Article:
Why is it that almost nobody in the US knows who Ben Harper is?
November 15, 2004 9:47 AM   Subscribe

Why is it that almost nobody in the US knows who Ben Harper is? He's incredibly popular all over Europe (a special number of Les Inrocks all for him); he gets good reviews even in the American press; he made a record with the genius Blind Bloys of Alabama and is a very handsome young man, too. He even dates Laura Dern, for chrissakes. All the cool kids (and ex-kids) in France, the Netherlands, Italy, Germany, etc love him to bits and pieces. Americans don't. Why?

oh, yeah: he also jammed with the luminous Beth Orton. Short of walking on water, he's done it all.
posted by matteo to Society & Culture (42 answers total)
 
Hmmm. Well, if it makes you feel better, matteo, I and pretty much all of my friends know who Ben Harper is. I just happen to think he's useless. *shrug*

That said, while I'm sure you had no dark motives for posting this--in fact, I'm guessing that you're mostly interested in promoting a fellow that you think is unjustly ignored--but I'm not sure that this is the sort of thing that AskMe is set up for. There isn't any good answer to your question at all.

However, I am tickled by "Blind Bloys of Alabama."
posted by Skot at 10:07 AM on November 15, 2004


What makes you think he's unknown? I can't speak for Americans but he's very well known in Canada and Canadians don't usually wipe their asses, culturally speaking, without permission from the USA so I'd be very surprised if he was unknown there.

He bores the tears outta me, though, and I can easily name 100 musical artists who *are* unknown who trump him in every regard (except maybe looks). :)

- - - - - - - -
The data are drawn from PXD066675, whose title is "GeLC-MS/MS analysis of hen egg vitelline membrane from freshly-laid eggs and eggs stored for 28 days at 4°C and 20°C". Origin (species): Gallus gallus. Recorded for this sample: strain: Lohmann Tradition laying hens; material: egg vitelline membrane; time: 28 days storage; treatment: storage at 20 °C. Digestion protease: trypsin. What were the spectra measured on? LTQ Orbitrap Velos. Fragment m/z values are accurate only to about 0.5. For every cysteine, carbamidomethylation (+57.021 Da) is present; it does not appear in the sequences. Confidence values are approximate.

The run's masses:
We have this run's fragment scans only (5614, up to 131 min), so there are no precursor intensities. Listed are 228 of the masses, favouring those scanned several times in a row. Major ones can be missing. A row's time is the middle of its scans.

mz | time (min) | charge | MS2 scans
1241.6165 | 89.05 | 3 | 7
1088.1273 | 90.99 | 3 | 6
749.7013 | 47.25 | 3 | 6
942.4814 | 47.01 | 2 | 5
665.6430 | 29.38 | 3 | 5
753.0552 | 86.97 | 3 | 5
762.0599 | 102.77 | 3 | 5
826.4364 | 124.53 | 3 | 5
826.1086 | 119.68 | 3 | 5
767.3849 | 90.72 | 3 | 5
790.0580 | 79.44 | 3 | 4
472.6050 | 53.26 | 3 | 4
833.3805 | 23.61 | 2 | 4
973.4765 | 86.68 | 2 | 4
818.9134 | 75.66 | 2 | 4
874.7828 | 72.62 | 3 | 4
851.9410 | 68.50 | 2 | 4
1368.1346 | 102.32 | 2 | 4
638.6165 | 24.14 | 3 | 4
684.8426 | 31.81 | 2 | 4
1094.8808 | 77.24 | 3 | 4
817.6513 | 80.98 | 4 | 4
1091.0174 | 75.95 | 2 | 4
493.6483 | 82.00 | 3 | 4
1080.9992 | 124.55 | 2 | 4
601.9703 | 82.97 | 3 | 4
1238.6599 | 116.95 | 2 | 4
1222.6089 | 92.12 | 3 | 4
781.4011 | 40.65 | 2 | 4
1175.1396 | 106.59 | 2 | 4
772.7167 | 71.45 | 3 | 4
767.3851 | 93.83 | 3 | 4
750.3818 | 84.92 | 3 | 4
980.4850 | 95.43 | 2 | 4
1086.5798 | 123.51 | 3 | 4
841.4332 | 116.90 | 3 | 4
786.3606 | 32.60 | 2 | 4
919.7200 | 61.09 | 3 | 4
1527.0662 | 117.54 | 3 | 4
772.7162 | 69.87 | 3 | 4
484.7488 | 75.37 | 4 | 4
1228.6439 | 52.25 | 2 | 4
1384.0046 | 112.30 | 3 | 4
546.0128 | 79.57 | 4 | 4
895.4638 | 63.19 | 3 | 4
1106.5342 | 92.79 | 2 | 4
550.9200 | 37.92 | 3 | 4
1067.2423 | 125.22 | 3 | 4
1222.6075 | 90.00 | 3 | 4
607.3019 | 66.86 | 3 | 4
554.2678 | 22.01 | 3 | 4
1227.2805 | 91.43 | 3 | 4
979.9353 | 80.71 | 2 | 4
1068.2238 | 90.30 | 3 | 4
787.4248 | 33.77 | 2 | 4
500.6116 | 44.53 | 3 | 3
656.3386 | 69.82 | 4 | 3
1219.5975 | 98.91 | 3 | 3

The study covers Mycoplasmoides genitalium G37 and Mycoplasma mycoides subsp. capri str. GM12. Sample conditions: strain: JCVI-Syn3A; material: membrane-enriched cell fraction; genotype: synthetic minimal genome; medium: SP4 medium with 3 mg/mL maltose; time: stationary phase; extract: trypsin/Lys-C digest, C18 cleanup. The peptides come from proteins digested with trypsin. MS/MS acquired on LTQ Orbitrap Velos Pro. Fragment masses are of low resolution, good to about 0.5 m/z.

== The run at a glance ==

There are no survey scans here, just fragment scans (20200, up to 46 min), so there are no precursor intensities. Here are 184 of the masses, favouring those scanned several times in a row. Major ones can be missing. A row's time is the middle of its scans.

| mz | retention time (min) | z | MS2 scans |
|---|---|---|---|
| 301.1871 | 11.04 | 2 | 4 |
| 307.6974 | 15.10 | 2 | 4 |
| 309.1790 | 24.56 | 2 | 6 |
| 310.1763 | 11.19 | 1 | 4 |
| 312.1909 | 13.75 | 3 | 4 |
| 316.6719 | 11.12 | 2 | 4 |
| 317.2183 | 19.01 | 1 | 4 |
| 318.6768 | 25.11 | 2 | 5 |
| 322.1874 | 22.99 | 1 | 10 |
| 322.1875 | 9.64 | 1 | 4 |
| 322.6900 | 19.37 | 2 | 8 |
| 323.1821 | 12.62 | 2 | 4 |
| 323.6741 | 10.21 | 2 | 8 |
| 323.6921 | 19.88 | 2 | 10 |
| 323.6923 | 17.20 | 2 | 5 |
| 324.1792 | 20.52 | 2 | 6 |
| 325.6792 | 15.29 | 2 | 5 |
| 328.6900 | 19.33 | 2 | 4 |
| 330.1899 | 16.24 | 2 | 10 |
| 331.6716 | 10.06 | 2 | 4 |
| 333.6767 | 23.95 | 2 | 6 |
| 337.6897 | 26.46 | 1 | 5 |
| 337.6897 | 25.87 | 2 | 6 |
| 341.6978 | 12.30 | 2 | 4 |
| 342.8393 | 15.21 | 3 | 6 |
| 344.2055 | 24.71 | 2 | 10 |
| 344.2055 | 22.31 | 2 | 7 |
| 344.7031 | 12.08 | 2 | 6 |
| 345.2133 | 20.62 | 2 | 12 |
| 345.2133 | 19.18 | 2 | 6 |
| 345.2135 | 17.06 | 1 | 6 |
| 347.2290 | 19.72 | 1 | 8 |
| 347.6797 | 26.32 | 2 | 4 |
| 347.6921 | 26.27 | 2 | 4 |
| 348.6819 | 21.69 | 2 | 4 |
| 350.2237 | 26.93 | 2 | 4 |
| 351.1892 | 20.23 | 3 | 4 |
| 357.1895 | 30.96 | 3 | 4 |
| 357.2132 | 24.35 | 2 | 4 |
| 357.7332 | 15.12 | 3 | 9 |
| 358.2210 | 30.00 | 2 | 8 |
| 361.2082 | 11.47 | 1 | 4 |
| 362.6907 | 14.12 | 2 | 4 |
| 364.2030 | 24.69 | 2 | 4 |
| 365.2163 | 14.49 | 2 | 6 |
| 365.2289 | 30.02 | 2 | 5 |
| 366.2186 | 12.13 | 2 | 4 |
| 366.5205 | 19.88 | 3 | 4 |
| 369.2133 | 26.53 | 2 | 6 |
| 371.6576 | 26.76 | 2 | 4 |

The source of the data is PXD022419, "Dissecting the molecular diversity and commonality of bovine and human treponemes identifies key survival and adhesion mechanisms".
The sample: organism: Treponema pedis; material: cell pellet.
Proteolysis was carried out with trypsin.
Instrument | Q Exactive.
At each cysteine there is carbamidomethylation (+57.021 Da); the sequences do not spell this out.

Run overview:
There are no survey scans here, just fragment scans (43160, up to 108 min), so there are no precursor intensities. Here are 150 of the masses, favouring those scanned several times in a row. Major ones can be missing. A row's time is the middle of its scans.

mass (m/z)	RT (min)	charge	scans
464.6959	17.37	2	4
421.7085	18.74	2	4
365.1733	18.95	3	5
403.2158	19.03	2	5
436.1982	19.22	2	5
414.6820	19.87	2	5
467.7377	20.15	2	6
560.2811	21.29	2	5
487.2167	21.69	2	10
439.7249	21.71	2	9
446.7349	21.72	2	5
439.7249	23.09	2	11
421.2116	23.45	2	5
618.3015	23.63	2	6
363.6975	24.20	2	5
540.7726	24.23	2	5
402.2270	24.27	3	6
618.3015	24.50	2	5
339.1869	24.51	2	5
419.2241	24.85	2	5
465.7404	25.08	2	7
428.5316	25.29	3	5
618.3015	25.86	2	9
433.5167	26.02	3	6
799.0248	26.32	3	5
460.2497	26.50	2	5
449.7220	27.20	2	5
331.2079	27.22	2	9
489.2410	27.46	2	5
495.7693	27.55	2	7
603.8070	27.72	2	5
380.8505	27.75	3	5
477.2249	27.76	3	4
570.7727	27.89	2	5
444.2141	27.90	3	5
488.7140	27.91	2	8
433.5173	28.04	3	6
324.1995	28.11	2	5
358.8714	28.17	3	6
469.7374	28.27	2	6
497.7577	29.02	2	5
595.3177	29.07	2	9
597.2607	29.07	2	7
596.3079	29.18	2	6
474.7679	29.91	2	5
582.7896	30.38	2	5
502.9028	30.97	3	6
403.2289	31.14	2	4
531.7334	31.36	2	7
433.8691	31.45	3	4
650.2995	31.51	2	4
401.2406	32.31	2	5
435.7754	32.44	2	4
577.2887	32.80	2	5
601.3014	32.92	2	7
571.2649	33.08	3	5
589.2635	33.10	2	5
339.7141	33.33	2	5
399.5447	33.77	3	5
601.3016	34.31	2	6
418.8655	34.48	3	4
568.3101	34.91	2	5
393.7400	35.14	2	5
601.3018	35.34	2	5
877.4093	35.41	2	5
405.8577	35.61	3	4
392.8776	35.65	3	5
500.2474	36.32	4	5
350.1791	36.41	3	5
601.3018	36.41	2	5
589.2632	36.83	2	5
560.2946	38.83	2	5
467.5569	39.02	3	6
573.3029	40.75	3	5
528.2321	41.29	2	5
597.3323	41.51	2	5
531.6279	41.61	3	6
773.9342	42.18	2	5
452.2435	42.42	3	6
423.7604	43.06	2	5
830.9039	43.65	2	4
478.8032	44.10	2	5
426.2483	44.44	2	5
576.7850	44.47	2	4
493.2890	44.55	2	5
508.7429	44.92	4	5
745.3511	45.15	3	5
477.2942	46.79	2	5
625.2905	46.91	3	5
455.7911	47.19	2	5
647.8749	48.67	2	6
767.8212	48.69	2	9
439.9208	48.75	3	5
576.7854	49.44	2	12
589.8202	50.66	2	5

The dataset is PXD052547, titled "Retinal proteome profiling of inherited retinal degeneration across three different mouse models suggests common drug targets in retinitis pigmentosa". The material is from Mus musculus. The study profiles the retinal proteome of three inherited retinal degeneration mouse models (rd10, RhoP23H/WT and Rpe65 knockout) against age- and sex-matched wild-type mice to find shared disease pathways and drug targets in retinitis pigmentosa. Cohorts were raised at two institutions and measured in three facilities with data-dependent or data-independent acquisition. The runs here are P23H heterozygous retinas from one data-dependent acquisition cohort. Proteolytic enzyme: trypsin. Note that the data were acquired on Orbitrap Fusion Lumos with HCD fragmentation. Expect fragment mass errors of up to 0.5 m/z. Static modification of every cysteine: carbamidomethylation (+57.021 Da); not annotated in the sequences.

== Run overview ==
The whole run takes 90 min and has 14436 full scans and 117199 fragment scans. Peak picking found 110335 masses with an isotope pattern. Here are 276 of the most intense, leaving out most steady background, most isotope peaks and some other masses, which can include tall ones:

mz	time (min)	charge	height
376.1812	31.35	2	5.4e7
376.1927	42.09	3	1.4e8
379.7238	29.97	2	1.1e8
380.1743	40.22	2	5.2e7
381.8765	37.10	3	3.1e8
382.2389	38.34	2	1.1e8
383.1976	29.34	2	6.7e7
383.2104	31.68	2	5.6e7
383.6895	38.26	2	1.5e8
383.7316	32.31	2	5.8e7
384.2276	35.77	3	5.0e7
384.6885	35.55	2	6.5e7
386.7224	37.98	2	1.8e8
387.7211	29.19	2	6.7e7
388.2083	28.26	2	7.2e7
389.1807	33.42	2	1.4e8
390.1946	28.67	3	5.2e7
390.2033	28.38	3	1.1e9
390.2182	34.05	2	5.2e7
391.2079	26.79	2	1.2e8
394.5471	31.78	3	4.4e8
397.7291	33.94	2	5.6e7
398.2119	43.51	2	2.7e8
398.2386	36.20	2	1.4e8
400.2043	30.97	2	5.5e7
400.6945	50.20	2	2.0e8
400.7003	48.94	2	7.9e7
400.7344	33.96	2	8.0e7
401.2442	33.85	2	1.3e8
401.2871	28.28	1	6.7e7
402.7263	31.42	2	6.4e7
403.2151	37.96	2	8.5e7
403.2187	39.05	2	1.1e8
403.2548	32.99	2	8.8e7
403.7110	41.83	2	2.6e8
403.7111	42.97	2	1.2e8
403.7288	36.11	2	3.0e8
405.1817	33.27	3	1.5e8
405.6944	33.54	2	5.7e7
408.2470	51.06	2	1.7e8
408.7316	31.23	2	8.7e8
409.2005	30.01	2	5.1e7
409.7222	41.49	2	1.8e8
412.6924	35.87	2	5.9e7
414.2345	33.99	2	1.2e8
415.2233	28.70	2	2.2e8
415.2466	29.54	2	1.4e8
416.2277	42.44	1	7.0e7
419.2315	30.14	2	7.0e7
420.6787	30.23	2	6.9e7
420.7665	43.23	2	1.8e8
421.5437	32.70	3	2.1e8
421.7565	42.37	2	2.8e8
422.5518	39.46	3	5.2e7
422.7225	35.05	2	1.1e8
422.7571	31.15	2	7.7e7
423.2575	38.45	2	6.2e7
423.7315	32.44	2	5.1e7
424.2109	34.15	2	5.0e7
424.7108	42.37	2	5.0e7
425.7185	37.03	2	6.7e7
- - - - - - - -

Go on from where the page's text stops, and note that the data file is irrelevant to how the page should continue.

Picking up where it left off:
posted by dobbs at 10:09 AM on November 15, 2004 [1 favorite]


American commercial radio sucks, and without the support of commercial radio you can't sell records in the quantities required to get on the cover of Rolling Stone. Most radio stations are programmed by their corporate owners at the national level, far disconnected from the preferences of local listeners. Playlists are shrinking because people are listening for increasingly shorter timespans (and ratings go up when people hear more songs that are familiar to them).

Getting on those ever-shorter playlists requires an ever-larger cash expenditure on the part of the record labels. (Payola is still the fundamental basis for the relationship between radio and the record companies, they've just found ways to do it within the boundaries of law.) So even if he's putting out radio-friendly records (catchy, not too complex, about 3 1/2 minutes long), Harper still can't get on the radio if his American label feels it can get a better return on its investment by spending a little more to place another artist and a little less on Ben.
posted by jjg at 10:12 AM on November 15, 2004


I can't imagine what a Beth Orton jam session would be like.

I've heard of him but don't especially care.
posted by kenko at 10:16 AM on November 15, 2004


veering off on a tangent: jjg, what would make a label decide to focus on promoting a North American artist in a European market versus an American one? I'm thinking not only of Ben Harper here, but other, more pop-y throw-aways (think Anastacia)

Bugger, no mention of any Ben Harper Euro-gigs in the near future and the powers that be haven't decided on the venue for Wednesday's 6€ Beastie Boys show. At least there's Ani DiFranco tonight...
posted by romakimmy at 10:19 AM on November 15, 2004


Most of my friends and acquaintances know who he is, but that includes a lot of musicians. Still... it seems like the college crowd is into him, and a number of the radio stations play his stuff (even some of the mainstream stations).
posted by weston at 10:22 AM on November 15, 2004


I'm interested in the reverse question: who doesn't know about him in the US? I do, and all my friends do. It's true that I don't hear him on non-college radio very much, but, because of the reasons jjg stated, I don't listen to the radio very much either.
posted by jessamyn at 10:24 AM on November 15, 2004


you're mostly interested in promoting a fellow that you think is unjustly ignored

is AskMeFi a promotional tool? hardly, I'd say. I'm just curious at a very unusual career -- usually the American artists who go number 1 in Europe are number 1 in the US, or at least in the Top Ten (as romakimmy points out, Anastacia).
Not Harper.